Tracing India’s military journey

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  1. ajtr

    ajtr Veteran Member Veteran Member

    Oct 2, 2009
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    Tracing India’s military journey

    October 14, 2010 1:37:10 AM

    The Rise of Indian Military Power
    Author: GD Bakshi
    Publisher: Knowledge World
    Price: 780

    The book identifies three ‘revolutions’ in military affairs, and says the country awaits the fourth one, writes Anil Bhat

    Since Independence, coming after 1,000 years of chaos and anarchy, India has seen four conventional wars. And the fifth — an asymmetric one of proxy by export of terrorism — has been on since the 1980s.

    This book, GD Bakshi’s 12th, is a path-breaker, attempting probably a first scientific analysis of the Indian military history in terms of a series of “Revolutions in Military Affairs” (RMA) that had profound implications in the socio-political sphere. The author identifies three critical RMAs that changed the course of Indian history.

    The first RMA was engendered by the Mauryans who used war elephants en masse to generate “shock and awe”. This, for the first time, helped unite almost the entire subcontinent into a highly centralised and prosperous empire.

    The Mughals under Babar introduced the Second RMA in South Asia. The Mughal RMA was based on an intelligent combination of field artillery, flintlock muskets and horse- based archers. The new explosive paradigm of warfare terrified the Indian war-elephants and panicked them to a degree that made them a liability on the battlefield. The Mughals, thus, unified India for the second time into a magnificent empire that at one stage was generating 40 per cent of the world’s gross domestic product.

    The British introduced the third RMA by raising well-drilled infantry regiments that could shoot collectively in a rhythm. An infantry battalion could thus generate sustained rates of fire of a thousand shots a minute. This high volume of fire decimated the Mughal-style cavalry. The third RMA helped emerge the “Third Empire of India”. The British unified the subcontinent for the third time.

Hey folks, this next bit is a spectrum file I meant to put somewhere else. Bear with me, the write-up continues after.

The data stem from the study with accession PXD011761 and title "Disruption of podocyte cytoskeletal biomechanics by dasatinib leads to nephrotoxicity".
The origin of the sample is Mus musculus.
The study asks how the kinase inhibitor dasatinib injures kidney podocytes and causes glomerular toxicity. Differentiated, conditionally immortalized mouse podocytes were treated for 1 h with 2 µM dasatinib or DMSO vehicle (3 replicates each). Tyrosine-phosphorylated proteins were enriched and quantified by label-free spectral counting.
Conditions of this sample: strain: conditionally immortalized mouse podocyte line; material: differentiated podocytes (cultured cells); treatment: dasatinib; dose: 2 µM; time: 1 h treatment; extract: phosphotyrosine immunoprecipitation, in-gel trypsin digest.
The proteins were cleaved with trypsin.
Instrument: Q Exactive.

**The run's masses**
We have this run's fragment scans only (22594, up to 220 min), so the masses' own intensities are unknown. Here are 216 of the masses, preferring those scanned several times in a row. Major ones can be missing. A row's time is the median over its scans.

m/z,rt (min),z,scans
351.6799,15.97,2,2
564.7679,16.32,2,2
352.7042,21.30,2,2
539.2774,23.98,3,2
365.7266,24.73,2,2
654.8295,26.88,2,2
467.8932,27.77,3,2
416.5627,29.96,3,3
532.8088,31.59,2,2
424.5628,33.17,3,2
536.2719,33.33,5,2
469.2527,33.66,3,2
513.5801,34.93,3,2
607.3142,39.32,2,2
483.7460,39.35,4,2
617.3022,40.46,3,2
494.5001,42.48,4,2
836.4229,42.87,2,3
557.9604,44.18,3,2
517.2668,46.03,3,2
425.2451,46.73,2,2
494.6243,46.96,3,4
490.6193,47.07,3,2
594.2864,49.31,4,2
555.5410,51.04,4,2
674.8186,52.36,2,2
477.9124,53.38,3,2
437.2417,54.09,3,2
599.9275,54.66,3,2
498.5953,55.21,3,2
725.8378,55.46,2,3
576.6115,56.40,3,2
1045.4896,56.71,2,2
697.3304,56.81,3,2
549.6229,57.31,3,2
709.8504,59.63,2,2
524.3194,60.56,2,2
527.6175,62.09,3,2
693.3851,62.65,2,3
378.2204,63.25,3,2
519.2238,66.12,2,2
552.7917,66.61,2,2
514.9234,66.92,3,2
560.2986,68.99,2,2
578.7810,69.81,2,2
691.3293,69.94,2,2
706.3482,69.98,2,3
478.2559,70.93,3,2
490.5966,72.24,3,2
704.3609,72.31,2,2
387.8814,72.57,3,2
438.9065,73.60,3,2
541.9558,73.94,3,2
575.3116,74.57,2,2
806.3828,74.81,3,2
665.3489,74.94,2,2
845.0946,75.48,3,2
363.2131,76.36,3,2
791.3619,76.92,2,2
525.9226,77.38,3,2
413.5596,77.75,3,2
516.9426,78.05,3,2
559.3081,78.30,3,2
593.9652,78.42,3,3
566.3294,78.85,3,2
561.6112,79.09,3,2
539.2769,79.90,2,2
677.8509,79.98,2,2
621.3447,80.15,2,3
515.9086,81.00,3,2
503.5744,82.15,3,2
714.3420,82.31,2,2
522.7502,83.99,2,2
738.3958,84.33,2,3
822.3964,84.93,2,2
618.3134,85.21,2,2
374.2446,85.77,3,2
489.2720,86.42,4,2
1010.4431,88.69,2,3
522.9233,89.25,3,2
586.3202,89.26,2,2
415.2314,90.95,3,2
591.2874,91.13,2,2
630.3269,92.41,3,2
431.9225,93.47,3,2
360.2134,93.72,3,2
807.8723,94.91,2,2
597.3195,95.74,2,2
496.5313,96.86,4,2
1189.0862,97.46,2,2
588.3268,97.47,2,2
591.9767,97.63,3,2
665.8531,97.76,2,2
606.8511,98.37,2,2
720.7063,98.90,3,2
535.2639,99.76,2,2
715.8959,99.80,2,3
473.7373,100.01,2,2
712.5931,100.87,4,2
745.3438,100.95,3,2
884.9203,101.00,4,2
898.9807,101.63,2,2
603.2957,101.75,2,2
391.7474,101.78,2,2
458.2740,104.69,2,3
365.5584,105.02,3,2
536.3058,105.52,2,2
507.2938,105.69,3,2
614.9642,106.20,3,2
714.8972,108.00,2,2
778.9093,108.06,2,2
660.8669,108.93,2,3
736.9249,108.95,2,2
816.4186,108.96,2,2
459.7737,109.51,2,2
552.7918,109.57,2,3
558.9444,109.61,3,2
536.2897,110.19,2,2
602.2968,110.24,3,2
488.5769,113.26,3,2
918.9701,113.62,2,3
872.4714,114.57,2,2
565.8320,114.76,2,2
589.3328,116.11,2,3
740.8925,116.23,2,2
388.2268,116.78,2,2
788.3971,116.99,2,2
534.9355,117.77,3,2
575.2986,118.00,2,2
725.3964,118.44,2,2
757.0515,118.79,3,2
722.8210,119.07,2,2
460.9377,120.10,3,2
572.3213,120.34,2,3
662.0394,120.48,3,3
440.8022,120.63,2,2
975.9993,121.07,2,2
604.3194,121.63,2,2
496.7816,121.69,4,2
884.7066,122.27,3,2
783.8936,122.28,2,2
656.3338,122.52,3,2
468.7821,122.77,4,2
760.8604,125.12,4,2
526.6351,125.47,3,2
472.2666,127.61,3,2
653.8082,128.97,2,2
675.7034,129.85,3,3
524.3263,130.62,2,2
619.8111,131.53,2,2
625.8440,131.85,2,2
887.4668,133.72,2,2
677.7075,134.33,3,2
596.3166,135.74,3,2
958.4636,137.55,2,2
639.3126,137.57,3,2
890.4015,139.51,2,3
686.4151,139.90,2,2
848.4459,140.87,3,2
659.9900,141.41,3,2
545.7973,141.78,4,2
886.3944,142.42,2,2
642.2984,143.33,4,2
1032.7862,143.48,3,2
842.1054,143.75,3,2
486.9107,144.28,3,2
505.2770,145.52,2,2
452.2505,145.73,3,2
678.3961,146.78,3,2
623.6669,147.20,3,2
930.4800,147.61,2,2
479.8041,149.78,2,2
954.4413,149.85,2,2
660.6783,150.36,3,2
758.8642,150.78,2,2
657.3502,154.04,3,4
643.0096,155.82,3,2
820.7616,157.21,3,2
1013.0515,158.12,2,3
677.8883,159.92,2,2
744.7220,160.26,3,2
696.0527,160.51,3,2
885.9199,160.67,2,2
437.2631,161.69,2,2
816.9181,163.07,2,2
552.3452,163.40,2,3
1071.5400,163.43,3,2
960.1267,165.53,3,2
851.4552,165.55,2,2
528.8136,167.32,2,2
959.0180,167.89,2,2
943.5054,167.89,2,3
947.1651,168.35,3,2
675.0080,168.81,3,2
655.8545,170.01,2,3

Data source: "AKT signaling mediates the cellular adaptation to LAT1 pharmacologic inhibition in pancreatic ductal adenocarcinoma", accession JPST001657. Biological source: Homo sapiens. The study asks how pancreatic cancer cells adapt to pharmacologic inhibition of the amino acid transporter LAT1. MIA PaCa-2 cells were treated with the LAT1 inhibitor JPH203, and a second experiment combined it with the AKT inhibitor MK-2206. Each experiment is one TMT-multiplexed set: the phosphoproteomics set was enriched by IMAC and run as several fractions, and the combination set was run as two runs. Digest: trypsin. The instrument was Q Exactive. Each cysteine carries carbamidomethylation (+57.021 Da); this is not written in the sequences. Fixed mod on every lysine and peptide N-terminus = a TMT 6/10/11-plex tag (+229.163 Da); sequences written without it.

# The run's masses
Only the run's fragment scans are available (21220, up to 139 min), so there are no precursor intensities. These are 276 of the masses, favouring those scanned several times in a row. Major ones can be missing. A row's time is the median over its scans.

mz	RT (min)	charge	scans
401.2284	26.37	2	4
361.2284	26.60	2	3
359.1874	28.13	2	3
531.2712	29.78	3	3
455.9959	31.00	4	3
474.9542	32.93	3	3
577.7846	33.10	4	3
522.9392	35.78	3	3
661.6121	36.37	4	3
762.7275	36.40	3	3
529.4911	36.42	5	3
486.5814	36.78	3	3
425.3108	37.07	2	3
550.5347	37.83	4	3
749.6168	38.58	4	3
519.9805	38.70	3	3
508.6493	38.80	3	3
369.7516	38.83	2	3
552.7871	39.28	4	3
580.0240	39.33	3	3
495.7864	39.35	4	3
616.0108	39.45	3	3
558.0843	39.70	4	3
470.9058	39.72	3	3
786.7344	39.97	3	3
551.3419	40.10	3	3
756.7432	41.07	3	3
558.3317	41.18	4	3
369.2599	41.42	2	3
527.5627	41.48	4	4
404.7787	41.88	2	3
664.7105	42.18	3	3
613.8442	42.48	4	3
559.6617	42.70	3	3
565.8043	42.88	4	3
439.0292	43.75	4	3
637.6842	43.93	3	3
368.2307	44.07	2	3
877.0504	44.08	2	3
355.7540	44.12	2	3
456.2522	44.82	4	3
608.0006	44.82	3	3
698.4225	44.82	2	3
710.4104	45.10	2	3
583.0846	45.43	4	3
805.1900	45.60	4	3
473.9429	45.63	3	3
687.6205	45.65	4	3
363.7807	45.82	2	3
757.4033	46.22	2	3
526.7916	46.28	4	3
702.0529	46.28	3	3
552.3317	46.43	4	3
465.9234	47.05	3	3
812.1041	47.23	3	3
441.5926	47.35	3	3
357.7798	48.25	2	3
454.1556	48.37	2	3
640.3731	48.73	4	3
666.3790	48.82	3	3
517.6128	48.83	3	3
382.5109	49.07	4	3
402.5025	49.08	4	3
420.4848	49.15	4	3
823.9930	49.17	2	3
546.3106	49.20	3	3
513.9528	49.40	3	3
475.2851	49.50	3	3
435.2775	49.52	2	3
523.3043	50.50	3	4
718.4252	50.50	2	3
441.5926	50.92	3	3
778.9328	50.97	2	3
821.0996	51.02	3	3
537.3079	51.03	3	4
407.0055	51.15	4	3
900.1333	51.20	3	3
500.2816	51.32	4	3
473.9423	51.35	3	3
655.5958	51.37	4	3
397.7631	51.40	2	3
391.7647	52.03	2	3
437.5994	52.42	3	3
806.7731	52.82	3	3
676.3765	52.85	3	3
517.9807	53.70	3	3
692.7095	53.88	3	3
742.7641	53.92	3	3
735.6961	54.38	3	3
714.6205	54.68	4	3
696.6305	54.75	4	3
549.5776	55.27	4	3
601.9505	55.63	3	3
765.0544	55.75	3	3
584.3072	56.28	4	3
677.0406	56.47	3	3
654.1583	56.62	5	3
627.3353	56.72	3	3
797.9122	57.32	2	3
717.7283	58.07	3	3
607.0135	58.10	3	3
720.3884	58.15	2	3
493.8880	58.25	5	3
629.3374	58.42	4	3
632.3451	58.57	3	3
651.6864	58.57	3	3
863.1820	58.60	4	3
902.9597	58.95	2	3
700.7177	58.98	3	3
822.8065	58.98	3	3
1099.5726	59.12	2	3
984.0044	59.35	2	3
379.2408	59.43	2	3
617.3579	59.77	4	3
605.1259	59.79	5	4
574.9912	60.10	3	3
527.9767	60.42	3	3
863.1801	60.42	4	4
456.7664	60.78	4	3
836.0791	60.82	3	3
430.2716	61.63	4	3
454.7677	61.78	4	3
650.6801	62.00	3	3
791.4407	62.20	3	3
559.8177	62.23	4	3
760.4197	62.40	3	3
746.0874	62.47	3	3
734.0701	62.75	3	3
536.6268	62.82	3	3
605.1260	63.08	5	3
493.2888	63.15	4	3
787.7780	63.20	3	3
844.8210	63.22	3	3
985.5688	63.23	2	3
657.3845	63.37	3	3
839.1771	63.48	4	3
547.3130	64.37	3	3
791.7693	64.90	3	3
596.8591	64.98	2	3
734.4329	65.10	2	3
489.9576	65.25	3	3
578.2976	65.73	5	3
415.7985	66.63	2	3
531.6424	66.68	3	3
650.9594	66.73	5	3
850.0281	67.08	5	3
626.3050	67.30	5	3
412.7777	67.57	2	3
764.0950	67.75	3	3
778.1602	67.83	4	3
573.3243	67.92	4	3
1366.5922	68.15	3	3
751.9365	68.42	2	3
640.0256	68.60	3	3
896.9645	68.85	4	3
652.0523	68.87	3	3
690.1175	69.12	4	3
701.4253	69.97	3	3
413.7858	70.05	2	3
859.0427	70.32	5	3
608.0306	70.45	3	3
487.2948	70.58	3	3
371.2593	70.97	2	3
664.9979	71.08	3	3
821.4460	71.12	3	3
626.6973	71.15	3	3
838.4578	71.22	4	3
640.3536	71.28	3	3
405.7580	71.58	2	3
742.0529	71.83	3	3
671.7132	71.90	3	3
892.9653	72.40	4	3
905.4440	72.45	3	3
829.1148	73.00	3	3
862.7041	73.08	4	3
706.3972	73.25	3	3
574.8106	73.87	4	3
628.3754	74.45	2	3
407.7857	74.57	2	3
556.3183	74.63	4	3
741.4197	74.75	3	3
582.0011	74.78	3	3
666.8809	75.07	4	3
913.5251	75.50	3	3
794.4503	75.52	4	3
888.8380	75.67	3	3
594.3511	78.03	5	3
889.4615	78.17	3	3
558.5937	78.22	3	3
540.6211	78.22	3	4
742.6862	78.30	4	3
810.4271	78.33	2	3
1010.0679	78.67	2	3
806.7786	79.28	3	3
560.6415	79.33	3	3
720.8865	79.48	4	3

The focus of this book, however, is not pre-Independence India, but the post-1947 period of the Indian military history. It tries to answer some pertinent questions: Is there an Indian strategic culture? Is there an Indian way of fighting warfare?

    Western scholars have opined that India lacked a strategic culture. The author disagrees. Kautilya’s Arthashastra, he feels, constitutes the essence of an Indian strategic culture resurfacing unconsciously whenever India was united. This military culture is premised upon huge armed forces and attrition, besides emphasising on covert operations and information dominance. This Kautilyan paradigm of warfare resurfaced unconsciously in the liberation of Bangladesh in the 1971 war, which resulted in a resounding Indian victory over Pakistan. The shock and awe generated by the Indian Air Force’s complete domination of the skies over Bangladesh paved the way for a classic ‘blitzkrieg’ that (for the first time after the Second World War) created a new nation state with the force of arms. In just 14 days, India turned into a major regional power.

    Since the Afghan jihad, the situation in South Asia has taken a turn for worse. Non-state actors are busy as never before. And, to bolster them, there is Pakistan, which has achieved nuclear and conventional military parity with India with the help of China and the US. Islamabad uses this parity to wage a relentless asymmetric war against India by using Islamist terrorists.

    India is set to become a major economic power. It must translate this potential into usable military power to deter its adversaries from any provocative adventurism. India will have to field dominant war-fighting capabilities by ushering in the fourth RMA, based on air and water superiority.

    India’s Defence Ministry has admitted in its annual reports that diplomacy remains the country’s chosen means of dealing with challenges, but that effective diplomacy has to be backed by credible military power. Delhi’s strategic and security interests require a mix of land-based, maritime and air capabilities with minimum credible deterrent to thwart the use of nuclear weapons against it.

    This book must be read by all, particularly those interested in dealing with the issue of national security.

    --The reviewer is editor, WordSword Features & Media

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